Monday 24th of July 2023

Does this need to sit for any length of time? Most recipes I've seen require it to sit for anywhere from 6 weeks to 4 months.

The Noms

Monday 24th of July 2023

Hi Marian, We actually have used these pretty quickly after they are made. I usually make them and let them cool, and then sit in the fridge for a couple days and they are good to go! (We usually eat some right away, because we can't wait!) They are "better" as they sit, but they do break down a bit, too, and we like them when they are fresher and newer. But, if you want to let them sit, you can. Cheers, Leah


Wednesday 13th of July 2022

Can you use Congac instead of brandy

The Noms

Wednesday 13th of July 2022

I would thank that would work ok, they are in the same alcohol family! Cheers!

Erica H

Sunday 5th of December 2021

Could this be done with frozen cherries?

The Noms

Sunday 5th of December 2021

Yes, it sure can! They may need a little more time to cook, but they should work well. Cheers!


Sunday 13th of September 2020

Can these be canned?

The 'Noms.

Tuesday 15th of September 2020

Hi Lauren, they don't need to be, as they are in alcohol themselves (the brandy). If you canned them I am concerned that the jars would explode, as all the alcohol isn't cooked out. We have had cherries last in the liquid for a year. Maybe even longer, we haven't had them last that long! Thanks, Leah

Earl Heinlein

Friday 21st of August 2020

I made a batch of these cherries per this recipe, adding 1/2 cup of Luxardo Cherry Liqueur, expecting it to further lift the cherry flavor. I am a hard core Manhattan guy that also makes my own bitters.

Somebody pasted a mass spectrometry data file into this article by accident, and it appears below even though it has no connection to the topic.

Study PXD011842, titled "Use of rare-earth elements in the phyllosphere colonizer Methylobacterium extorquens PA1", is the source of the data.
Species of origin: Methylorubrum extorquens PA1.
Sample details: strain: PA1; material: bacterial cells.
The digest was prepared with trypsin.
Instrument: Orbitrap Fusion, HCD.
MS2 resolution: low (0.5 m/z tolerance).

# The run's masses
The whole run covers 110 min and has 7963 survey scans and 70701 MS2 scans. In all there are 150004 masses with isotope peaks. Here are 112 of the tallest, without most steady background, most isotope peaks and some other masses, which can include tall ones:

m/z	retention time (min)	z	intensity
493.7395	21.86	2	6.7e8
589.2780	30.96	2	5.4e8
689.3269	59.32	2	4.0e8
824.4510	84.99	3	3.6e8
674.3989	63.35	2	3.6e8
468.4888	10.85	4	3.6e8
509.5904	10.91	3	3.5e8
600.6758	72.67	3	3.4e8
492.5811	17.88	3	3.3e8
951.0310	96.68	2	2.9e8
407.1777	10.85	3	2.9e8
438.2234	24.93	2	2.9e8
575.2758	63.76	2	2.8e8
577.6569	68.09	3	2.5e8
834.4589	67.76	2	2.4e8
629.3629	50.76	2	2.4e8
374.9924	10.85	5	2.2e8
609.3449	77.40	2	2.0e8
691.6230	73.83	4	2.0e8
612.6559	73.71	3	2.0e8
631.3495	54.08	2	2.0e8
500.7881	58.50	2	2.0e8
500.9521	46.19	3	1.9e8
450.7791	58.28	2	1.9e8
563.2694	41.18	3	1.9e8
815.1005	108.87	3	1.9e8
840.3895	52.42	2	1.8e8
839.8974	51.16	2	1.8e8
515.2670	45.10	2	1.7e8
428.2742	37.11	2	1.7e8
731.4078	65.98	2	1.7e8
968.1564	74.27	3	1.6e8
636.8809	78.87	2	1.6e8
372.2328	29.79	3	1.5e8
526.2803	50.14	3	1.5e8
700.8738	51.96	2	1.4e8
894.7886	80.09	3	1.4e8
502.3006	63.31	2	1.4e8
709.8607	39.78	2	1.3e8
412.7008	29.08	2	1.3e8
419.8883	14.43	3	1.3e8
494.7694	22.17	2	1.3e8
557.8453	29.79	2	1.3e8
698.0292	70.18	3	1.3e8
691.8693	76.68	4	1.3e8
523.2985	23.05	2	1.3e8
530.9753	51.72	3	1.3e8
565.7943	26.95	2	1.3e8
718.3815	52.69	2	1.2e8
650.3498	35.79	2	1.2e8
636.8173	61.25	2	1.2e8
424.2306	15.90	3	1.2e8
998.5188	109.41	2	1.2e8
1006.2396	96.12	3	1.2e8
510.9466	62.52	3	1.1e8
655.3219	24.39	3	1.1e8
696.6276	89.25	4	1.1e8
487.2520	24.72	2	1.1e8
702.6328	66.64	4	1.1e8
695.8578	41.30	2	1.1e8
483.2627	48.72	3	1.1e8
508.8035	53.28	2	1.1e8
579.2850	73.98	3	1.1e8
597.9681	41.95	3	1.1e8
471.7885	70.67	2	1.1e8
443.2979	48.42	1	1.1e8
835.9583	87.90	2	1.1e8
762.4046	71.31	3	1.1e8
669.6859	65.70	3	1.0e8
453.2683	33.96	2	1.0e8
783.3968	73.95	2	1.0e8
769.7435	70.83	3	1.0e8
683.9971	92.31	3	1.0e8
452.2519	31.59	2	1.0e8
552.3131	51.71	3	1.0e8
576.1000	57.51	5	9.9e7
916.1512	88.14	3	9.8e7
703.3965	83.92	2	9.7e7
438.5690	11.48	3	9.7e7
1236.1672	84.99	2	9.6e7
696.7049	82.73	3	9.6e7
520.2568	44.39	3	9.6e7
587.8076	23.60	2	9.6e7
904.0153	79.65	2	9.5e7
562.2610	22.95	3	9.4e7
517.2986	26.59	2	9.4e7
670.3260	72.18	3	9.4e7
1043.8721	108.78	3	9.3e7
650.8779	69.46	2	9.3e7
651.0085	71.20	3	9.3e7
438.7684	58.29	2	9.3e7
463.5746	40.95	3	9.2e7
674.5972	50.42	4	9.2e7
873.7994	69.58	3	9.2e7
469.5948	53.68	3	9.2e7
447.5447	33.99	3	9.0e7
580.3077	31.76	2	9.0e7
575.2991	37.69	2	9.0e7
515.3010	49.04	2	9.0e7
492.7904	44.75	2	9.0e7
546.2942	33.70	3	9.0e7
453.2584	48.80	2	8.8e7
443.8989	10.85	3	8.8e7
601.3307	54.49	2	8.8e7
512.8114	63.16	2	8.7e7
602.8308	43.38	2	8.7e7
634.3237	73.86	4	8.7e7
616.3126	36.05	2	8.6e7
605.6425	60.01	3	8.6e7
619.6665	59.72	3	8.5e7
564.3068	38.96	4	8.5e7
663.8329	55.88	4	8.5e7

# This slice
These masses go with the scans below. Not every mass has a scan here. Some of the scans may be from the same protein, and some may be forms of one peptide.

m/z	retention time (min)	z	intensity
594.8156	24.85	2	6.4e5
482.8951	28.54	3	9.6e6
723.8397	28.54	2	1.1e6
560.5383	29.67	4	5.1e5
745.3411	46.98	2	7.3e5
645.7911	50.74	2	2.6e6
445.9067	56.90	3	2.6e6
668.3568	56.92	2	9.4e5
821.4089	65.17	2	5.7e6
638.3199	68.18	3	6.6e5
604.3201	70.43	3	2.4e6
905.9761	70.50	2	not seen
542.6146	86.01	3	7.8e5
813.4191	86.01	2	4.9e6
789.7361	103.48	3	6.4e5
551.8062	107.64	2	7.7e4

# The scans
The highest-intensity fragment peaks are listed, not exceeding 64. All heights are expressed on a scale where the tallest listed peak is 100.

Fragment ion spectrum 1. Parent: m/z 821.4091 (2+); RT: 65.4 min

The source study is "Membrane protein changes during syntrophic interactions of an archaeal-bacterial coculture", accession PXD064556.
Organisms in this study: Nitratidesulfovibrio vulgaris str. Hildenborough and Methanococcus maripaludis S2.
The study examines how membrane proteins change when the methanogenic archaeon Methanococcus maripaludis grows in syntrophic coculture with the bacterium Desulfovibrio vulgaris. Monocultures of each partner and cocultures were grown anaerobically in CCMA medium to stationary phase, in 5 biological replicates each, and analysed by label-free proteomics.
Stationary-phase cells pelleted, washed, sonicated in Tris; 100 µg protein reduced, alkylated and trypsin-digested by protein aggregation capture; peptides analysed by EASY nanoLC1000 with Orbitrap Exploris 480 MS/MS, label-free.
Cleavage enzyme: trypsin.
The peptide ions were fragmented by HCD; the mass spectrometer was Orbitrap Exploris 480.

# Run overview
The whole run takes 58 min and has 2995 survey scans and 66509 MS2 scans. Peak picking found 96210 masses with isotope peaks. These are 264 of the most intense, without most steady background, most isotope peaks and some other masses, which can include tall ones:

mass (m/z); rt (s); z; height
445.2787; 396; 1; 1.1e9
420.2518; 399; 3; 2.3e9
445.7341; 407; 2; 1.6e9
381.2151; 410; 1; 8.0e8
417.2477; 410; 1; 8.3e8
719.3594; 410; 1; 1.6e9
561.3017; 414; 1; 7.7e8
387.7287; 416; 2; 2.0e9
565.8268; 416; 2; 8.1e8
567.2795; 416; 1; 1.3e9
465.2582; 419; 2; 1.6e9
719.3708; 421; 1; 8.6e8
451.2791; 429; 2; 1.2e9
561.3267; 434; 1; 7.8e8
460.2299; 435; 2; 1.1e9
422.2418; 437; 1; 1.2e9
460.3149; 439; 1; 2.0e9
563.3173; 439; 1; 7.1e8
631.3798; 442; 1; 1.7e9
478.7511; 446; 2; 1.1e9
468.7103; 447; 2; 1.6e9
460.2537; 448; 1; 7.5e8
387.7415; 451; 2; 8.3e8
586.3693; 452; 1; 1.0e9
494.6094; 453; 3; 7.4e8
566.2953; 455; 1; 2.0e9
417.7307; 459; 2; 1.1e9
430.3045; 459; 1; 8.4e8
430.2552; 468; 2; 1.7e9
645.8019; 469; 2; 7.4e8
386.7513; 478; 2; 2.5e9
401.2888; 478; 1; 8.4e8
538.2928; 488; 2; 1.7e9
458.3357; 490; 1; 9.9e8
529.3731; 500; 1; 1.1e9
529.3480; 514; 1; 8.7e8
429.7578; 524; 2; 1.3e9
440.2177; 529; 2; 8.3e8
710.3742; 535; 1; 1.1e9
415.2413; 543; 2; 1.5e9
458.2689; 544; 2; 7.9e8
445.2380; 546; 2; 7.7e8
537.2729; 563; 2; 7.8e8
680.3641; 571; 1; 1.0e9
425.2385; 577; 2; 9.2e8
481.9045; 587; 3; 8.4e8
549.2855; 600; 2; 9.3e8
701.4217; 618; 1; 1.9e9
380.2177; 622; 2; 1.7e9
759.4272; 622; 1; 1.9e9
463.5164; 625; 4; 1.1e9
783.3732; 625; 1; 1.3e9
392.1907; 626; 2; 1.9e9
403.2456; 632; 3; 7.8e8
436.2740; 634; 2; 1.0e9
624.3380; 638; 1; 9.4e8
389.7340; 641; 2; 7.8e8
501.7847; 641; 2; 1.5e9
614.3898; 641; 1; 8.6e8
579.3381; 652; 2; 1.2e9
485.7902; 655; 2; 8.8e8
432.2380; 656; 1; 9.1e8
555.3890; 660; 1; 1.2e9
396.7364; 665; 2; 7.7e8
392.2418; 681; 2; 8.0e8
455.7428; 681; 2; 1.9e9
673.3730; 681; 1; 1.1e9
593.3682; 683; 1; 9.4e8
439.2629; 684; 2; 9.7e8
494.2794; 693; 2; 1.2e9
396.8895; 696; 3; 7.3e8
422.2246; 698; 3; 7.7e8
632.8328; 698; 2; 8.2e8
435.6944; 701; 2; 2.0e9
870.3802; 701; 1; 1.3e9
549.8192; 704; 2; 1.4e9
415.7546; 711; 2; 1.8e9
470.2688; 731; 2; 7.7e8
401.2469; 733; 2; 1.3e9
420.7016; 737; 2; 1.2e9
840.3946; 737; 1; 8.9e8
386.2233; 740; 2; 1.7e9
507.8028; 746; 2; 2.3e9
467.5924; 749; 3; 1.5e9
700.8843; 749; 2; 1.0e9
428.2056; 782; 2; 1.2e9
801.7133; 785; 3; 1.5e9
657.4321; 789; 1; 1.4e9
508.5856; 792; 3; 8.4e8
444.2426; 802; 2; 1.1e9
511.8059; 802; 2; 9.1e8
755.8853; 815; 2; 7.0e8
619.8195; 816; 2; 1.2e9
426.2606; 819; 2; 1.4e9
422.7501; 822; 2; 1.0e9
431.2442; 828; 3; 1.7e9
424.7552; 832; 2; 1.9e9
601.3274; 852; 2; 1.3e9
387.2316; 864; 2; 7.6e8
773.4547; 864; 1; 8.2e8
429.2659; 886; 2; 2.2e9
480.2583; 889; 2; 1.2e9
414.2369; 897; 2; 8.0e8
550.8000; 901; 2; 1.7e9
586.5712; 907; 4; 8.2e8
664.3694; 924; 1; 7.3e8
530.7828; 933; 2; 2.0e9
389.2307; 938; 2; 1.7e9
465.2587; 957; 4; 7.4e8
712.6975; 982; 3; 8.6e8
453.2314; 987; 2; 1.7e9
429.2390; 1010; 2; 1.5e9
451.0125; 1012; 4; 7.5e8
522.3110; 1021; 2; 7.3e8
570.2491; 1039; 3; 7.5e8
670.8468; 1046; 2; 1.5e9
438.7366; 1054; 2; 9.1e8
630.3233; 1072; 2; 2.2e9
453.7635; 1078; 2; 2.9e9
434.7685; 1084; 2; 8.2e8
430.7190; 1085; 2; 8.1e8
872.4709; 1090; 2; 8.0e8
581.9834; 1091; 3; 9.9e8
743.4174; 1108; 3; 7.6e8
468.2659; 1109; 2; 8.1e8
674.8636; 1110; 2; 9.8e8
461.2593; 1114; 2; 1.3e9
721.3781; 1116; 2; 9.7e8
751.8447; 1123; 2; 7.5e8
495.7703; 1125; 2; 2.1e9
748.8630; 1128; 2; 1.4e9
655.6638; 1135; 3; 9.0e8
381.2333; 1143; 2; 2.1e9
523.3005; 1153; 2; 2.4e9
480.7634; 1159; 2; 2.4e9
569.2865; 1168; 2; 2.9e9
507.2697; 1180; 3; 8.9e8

I was absolutely pleased with the results in terms of flavor of the cherries, but in terms of the syrup, I lean towards a thicker style, akin to the commercially available Luxardo or Toschi product. So in my second batch, I added a 1/2 cup of a cherry brandy and 1/2 cup of the Luxardo Cherry Liqueur to the entire cooking process, simmering it much longer to reduce the liquid to a thicker syrup.

This approach removes the alcohol content, but after allowing the cherries and syrup to cool, I added another 1/2 cup of the Luxardo Liqueur giving me the result I desired.

I have shared these cherries and my bitters with some of my friends that have used them not just in Manhattans, but served over ice cream, added to summer punches/ades, and cosmotinis.... All receiving rave reviews!

Much thanks for the recipe!!!!

The 'Noms.

Saturday 22nd of August 2020

Earl, thanks for your interesting take on our recipe! We prefer them to not be so sweet, and love the cherry liquid as it is, as we use it in cocktails a lot, and don't want it so thick or sweet. That's the beauty of being able to customize a recipe to your preferred likeness. Cheers!

This site uses Akismet to reduce spam. Learn how your comment data is processed.

Skip to Recipe